ASUS's style is debatable, it is certainly not the prettiest unit on the market and the many blue LEDs just look a bit misplaced, definitely not what you would expect to see on a $600-ish performance headphone amplifier.
The logo on-top is the golden dragon we have seen on a lot of ASUS sound products. Oddly enough the top part is curved making it impossible to stack something on top of the unit. The surface coating system used makes it a bit of a finger print magnet, fortunately the coating is well executed and will probably last a very long time even with regular cleaning.
The business end of the ASUS Xonar Essence One is relatively well laid out. The placement of the headphone jack is good, but the small headphone volume knob is quite hard to reach when you have inserted a headphone with an over-sized 1/4" jack. It would be better if the central digital volume controller and the headphone volume controller were swapped, since it is unlikely that there is anything plugged into the headphone out while the digital out is in use.
Again the layout is semi-cramped, but looks alright. The knobs have a very average feel to them and it is hard to adjust them properly.
This ASUS unit has a lot of good connectivity options at the back. You get balanced outs, digital in via optical and coax, and a set of RCA outs as well. This is really good considering the price of the unit. Kudos for including balanced outs, I am sure that a lot of people with active speakers will find good use for them.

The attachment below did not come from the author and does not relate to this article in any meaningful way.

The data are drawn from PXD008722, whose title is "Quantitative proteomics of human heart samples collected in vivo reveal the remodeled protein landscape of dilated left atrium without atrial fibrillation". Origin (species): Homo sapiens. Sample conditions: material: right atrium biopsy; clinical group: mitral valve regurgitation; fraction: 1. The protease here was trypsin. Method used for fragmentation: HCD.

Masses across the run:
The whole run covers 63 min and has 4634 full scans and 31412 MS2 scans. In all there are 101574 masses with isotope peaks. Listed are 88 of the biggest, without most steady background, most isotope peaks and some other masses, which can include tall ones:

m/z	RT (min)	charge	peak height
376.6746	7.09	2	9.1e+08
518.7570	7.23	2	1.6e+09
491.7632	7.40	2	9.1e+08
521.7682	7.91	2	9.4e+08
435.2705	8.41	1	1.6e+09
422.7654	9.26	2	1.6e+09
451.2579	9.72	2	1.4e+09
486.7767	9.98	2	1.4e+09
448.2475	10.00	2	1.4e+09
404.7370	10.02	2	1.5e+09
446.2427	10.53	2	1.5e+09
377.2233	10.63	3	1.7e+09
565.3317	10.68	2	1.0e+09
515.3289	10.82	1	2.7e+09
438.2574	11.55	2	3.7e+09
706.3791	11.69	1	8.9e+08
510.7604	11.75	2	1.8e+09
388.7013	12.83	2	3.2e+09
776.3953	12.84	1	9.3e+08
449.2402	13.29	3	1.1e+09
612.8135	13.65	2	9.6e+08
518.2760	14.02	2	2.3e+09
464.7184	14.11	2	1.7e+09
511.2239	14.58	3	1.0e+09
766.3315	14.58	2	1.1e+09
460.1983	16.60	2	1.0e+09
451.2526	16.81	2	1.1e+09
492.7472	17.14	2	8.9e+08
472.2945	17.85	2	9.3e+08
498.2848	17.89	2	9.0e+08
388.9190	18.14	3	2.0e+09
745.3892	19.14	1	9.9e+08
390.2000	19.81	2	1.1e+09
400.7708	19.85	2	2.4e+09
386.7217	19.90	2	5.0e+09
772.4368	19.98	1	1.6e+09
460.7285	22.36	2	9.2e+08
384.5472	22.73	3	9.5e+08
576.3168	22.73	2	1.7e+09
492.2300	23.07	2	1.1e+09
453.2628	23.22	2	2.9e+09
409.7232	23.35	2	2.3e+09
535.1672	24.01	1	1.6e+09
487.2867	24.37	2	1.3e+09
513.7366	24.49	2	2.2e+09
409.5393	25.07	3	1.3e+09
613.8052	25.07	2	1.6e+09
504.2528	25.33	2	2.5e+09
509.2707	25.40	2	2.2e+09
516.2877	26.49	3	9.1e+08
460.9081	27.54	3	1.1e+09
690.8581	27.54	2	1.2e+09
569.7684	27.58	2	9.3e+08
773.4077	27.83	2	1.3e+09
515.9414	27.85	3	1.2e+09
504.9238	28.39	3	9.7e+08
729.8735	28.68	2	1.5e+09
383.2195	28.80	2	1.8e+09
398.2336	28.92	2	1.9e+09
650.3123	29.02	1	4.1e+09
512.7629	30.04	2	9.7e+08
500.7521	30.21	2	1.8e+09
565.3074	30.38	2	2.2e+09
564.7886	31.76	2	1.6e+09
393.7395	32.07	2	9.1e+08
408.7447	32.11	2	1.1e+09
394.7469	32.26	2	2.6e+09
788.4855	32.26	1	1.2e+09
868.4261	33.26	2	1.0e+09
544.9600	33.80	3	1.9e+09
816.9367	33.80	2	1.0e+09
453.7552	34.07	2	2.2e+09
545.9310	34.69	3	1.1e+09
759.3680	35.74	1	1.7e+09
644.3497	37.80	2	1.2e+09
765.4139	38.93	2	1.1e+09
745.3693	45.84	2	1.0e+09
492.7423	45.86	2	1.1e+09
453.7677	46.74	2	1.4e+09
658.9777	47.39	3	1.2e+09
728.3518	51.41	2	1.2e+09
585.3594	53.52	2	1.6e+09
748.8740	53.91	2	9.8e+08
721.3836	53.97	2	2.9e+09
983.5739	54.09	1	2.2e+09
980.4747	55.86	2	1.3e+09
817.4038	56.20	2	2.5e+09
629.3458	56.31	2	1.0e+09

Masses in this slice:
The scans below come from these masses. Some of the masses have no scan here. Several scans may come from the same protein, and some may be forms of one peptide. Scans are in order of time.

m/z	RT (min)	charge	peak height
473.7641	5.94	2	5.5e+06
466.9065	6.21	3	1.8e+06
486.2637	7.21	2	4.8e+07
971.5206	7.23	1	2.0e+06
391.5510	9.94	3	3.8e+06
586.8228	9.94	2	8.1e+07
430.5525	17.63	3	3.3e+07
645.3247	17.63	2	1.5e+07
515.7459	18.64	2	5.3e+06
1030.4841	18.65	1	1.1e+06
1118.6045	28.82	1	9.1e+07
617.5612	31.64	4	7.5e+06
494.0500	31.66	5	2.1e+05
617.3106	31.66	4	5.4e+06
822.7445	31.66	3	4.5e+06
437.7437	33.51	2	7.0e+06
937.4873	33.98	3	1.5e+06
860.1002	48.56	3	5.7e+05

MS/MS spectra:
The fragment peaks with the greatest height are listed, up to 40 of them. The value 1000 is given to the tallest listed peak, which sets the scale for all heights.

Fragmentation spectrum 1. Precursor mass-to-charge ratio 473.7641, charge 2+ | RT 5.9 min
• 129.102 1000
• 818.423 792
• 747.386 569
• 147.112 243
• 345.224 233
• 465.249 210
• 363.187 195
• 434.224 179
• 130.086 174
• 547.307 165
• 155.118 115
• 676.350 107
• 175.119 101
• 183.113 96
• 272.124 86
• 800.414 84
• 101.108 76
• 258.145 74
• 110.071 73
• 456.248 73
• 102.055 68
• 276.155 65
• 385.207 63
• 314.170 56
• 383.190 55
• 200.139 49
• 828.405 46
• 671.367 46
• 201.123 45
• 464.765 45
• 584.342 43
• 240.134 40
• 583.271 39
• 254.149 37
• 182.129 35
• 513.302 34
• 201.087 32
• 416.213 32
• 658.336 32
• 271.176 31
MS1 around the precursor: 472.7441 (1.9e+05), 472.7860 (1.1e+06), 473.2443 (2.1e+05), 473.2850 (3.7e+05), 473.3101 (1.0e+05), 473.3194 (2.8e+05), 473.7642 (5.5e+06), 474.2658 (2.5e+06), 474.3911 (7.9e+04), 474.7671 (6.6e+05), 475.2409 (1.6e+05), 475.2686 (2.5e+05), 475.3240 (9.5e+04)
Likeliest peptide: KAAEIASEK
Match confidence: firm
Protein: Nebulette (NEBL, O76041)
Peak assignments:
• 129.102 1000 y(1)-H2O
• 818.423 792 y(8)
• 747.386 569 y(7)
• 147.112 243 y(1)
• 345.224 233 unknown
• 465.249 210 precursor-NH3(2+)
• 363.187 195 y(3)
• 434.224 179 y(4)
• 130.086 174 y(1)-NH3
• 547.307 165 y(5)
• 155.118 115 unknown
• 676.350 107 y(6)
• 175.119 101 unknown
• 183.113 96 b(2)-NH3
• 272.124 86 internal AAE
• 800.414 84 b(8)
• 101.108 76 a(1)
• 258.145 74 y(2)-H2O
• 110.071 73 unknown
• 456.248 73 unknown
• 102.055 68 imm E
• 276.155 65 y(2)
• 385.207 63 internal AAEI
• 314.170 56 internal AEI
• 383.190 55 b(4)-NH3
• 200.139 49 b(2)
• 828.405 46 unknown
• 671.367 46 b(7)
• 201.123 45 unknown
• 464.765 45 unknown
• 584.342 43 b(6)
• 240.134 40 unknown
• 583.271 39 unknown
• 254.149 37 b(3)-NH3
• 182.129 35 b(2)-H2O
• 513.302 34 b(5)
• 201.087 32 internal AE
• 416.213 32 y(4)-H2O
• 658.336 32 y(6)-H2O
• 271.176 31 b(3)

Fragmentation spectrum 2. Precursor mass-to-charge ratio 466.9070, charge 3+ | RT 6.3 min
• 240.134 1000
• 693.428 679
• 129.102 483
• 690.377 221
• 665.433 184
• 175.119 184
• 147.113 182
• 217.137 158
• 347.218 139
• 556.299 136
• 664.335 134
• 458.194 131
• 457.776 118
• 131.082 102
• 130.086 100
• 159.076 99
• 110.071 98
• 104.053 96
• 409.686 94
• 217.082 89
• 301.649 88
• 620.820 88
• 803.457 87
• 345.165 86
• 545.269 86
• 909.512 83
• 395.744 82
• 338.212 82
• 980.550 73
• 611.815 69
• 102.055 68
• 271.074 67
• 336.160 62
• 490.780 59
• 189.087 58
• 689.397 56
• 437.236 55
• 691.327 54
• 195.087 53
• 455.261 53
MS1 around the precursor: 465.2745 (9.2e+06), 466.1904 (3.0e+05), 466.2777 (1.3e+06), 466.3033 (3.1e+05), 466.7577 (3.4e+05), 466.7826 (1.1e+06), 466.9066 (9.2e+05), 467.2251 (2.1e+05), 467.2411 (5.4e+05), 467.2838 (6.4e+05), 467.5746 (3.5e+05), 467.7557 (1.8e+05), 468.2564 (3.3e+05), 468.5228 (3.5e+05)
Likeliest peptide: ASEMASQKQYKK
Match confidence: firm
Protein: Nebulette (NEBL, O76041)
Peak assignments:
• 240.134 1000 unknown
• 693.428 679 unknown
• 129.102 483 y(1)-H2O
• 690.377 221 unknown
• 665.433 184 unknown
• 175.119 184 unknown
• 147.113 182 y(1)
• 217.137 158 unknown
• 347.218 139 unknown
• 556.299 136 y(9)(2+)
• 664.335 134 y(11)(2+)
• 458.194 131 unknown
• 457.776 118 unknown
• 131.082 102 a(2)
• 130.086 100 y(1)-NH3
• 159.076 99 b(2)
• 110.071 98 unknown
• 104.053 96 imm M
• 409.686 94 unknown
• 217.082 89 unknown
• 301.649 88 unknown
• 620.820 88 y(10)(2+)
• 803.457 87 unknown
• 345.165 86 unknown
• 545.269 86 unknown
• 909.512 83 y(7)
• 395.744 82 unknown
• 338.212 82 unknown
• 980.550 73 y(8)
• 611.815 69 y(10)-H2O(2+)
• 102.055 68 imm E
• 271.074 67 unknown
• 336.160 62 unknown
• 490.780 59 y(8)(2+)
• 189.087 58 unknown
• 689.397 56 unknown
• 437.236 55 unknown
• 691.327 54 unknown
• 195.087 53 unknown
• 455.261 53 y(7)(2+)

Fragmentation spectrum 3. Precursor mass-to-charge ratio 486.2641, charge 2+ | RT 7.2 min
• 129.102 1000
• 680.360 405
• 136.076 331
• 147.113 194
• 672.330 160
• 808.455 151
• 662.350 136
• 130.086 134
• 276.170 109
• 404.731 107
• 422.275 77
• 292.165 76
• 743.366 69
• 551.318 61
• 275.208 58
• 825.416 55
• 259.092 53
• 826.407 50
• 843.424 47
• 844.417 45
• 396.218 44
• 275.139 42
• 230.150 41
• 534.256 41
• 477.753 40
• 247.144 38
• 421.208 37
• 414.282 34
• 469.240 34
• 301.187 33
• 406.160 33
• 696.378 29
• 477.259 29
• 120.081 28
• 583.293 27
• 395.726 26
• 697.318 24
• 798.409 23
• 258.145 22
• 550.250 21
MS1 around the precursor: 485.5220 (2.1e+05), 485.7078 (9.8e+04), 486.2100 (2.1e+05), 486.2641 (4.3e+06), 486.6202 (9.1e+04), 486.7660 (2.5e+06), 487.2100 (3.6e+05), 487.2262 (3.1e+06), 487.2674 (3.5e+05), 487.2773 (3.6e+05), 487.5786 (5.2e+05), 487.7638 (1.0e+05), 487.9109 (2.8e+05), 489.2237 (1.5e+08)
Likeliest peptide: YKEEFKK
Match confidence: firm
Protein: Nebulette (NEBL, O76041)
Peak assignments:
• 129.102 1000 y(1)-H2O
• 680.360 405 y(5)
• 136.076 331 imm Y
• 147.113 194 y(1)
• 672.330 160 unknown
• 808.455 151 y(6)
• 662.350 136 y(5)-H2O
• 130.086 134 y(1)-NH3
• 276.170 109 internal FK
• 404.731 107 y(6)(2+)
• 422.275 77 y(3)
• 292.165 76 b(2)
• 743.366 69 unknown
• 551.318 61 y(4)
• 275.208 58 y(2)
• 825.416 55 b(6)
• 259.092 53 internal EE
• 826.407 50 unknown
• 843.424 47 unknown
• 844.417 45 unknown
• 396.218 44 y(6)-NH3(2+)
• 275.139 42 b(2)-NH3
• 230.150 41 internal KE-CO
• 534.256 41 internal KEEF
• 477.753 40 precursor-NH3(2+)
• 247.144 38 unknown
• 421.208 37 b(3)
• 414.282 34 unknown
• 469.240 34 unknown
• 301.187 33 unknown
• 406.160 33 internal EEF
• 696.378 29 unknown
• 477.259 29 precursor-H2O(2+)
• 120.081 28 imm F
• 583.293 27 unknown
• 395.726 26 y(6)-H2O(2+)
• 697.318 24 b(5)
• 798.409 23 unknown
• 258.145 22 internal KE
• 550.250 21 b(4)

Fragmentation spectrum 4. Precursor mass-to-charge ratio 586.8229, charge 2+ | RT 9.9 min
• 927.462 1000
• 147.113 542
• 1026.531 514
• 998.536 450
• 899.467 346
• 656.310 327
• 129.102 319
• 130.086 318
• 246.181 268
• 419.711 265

The back side of the Essence One is well laid out. The unit is passively cooled therefore the back plate is perforated.
ASUS's design oddities do not stop with the curved top plate, also the bottom is profiled which again makes the unit a bit harder to stack. The small natural rubber feet are OK, but it would have been nice to see something beefier that provides better vibration reduction. Given that rubber feet do not cost a lot it seems a bit odd to skip this upgrade from a manufacturing point of view.
With the top off you can see where ASUS's design focus was with this unit. The components used are of a very high quality throughout the unit, and the many swappable op-amps are a delight for tweaking audiophiles.
The Burr-Brown PC1795K DAC in the unit is one of the best sounding on the market today, and it accepts 192 kHz / 24-bit which makes it capable of converting the highest quality source material available online.